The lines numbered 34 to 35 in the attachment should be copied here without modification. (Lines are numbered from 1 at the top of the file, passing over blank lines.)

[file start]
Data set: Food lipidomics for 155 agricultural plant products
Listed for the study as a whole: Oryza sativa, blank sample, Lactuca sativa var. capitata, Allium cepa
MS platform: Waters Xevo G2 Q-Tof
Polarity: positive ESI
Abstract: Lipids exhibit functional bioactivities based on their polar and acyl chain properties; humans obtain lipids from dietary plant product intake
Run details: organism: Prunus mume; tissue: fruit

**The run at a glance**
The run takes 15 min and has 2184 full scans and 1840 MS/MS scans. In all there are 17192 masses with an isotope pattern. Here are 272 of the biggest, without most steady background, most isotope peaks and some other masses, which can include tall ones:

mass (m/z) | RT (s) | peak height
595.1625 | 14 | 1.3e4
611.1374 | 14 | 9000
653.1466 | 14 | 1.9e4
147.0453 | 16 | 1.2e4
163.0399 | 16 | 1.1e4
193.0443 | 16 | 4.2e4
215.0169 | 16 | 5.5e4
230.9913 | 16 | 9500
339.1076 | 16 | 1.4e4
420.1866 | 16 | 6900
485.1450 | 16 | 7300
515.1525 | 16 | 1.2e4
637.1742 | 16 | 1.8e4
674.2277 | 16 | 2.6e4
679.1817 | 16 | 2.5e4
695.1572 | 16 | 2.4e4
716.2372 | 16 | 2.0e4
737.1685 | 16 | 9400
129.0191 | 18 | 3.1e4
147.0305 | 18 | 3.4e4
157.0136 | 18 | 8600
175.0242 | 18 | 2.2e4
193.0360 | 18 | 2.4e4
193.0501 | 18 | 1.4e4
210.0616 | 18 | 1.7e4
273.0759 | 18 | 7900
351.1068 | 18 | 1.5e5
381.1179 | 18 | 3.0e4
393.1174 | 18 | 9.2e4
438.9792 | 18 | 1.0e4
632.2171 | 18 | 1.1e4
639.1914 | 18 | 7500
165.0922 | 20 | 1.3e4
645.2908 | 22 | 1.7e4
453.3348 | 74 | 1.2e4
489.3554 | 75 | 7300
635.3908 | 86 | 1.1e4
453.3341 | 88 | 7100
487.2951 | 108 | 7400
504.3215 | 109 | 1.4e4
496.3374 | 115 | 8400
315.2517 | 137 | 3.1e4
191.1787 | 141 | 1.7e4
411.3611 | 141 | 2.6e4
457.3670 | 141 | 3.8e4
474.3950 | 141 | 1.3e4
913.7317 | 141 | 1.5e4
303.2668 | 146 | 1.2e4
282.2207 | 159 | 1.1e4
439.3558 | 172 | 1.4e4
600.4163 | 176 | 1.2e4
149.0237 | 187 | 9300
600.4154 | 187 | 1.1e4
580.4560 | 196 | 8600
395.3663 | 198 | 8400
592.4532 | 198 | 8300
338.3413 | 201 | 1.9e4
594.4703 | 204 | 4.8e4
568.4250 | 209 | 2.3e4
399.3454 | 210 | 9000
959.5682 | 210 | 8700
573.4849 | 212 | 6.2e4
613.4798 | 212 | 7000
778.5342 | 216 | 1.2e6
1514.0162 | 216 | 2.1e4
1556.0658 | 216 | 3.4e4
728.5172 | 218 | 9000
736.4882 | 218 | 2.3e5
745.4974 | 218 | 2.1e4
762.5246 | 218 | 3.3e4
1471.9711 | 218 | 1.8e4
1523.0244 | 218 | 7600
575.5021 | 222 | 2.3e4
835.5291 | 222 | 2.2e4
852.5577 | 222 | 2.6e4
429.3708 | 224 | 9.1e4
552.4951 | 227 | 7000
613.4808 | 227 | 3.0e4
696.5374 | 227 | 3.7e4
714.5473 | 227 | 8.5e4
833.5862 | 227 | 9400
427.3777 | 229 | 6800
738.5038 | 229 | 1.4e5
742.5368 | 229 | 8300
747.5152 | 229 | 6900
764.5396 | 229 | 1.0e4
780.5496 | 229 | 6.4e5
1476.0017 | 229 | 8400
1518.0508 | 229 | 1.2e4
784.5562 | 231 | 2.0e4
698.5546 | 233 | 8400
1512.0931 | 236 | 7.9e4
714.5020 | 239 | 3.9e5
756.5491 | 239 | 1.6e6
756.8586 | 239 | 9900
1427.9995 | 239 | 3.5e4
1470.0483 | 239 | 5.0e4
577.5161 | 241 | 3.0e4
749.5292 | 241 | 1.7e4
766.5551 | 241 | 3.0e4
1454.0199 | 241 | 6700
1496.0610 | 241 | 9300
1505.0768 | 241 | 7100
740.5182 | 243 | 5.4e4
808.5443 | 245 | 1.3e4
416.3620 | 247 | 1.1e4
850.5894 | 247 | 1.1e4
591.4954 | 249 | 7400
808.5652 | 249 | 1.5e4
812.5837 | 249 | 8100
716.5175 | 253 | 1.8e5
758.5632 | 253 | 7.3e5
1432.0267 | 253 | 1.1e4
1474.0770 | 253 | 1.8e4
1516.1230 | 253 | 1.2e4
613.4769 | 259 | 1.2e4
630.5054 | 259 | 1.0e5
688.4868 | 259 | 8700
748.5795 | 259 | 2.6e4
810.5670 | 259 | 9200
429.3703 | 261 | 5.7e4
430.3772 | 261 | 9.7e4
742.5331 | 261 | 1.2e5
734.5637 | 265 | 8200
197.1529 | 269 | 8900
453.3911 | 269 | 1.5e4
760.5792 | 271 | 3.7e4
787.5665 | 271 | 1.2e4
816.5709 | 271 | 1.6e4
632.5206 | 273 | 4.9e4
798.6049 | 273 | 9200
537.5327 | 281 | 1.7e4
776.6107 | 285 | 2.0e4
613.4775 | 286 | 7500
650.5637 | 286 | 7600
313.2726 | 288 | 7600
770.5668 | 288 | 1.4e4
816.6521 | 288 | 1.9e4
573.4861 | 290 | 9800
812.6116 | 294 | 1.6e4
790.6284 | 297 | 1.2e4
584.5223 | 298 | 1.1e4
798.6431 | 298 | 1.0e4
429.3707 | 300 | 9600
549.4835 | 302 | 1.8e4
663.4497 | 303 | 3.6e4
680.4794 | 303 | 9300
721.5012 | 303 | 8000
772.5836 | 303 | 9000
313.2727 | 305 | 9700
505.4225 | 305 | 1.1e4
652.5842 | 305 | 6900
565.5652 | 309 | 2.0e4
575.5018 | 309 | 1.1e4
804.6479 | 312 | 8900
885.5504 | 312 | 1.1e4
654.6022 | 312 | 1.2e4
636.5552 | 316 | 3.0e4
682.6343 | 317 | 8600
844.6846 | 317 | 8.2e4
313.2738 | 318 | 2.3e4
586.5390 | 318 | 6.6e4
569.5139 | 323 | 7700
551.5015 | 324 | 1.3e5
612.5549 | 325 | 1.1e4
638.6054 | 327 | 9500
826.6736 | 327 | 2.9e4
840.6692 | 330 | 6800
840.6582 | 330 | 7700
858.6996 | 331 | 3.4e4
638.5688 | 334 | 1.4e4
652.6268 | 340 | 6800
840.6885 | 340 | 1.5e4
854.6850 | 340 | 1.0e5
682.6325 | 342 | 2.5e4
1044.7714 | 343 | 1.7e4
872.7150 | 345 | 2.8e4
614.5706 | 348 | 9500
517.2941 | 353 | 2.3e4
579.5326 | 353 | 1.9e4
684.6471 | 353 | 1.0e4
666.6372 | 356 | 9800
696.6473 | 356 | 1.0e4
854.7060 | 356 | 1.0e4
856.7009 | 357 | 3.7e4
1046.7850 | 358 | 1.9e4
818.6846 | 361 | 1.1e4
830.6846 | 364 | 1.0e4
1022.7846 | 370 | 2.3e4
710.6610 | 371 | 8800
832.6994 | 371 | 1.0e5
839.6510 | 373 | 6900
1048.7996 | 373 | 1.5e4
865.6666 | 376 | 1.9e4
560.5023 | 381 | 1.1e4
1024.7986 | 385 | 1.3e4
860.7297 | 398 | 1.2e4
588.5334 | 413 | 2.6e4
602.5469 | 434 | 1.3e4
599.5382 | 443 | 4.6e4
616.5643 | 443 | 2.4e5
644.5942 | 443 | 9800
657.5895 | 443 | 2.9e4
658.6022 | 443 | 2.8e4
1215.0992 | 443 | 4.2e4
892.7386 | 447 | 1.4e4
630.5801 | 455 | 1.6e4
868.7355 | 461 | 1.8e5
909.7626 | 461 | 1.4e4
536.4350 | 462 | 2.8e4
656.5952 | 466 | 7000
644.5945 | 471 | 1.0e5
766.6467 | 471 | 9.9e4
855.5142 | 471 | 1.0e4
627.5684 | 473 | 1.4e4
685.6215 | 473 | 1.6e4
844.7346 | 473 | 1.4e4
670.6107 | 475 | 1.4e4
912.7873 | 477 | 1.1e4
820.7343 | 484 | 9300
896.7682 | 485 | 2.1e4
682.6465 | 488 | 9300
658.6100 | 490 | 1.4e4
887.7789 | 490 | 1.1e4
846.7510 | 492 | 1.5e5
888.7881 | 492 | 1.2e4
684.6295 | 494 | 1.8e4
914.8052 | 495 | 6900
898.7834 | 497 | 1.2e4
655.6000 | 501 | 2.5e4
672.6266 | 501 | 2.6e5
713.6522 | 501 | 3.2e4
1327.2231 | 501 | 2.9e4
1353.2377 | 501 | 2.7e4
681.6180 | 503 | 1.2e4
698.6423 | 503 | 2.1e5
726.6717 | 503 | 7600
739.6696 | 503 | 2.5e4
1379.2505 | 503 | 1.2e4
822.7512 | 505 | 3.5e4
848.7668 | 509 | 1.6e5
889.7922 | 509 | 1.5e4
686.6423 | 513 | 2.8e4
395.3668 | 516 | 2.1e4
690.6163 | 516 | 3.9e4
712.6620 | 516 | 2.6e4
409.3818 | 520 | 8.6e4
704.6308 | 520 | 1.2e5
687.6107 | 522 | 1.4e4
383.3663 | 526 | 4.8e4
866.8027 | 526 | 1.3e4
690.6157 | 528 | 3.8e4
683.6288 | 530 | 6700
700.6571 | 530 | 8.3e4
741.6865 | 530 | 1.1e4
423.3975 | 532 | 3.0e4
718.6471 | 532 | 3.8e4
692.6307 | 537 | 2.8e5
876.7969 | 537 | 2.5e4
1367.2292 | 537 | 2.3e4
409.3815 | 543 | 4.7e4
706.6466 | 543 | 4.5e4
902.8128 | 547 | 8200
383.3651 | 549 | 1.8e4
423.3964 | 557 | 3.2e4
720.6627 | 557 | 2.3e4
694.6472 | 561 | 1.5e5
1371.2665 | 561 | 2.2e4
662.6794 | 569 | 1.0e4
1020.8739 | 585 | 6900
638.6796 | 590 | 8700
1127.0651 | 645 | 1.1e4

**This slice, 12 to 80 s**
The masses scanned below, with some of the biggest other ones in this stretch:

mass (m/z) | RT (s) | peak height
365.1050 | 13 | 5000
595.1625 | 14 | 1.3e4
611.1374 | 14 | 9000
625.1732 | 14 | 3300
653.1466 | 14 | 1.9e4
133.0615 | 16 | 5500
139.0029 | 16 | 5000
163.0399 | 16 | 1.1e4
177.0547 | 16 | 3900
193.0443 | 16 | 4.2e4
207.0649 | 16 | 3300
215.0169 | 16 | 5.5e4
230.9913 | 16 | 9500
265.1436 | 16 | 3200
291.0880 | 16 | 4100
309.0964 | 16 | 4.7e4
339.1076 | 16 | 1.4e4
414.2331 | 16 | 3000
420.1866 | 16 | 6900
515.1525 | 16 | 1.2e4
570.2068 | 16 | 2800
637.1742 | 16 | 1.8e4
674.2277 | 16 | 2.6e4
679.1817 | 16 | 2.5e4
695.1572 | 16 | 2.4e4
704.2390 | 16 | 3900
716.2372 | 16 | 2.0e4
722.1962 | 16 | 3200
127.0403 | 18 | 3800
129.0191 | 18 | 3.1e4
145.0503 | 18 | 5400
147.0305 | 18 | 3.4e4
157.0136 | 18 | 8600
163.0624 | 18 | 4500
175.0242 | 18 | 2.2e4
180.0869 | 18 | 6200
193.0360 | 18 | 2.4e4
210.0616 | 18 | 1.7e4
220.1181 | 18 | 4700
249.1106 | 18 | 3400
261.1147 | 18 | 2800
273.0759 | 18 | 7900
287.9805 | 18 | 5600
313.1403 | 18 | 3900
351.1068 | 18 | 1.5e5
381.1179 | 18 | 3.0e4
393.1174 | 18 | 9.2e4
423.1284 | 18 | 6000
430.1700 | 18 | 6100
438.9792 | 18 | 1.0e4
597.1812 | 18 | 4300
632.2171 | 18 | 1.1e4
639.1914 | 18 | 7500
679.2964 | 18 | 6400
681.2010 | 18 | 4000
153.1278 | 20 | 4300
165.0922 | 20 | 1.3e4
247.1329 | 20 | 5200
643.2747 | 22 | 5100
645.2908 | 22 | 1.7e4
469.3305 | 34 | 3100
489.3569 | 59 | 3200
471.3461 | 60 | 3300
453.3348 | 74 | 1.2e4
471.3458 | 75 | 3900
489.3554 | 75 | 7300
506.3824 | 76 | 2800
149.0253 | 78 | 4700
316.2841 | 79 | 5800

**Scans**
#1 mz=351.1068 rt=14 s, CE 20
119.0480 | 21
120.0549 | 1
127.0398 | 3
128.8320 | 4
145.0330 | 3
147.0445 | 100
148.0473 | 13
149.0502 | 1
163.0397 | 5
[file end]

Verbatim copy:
210.0616 | 18 | 1.7e4
273.0759 | 18 | 7900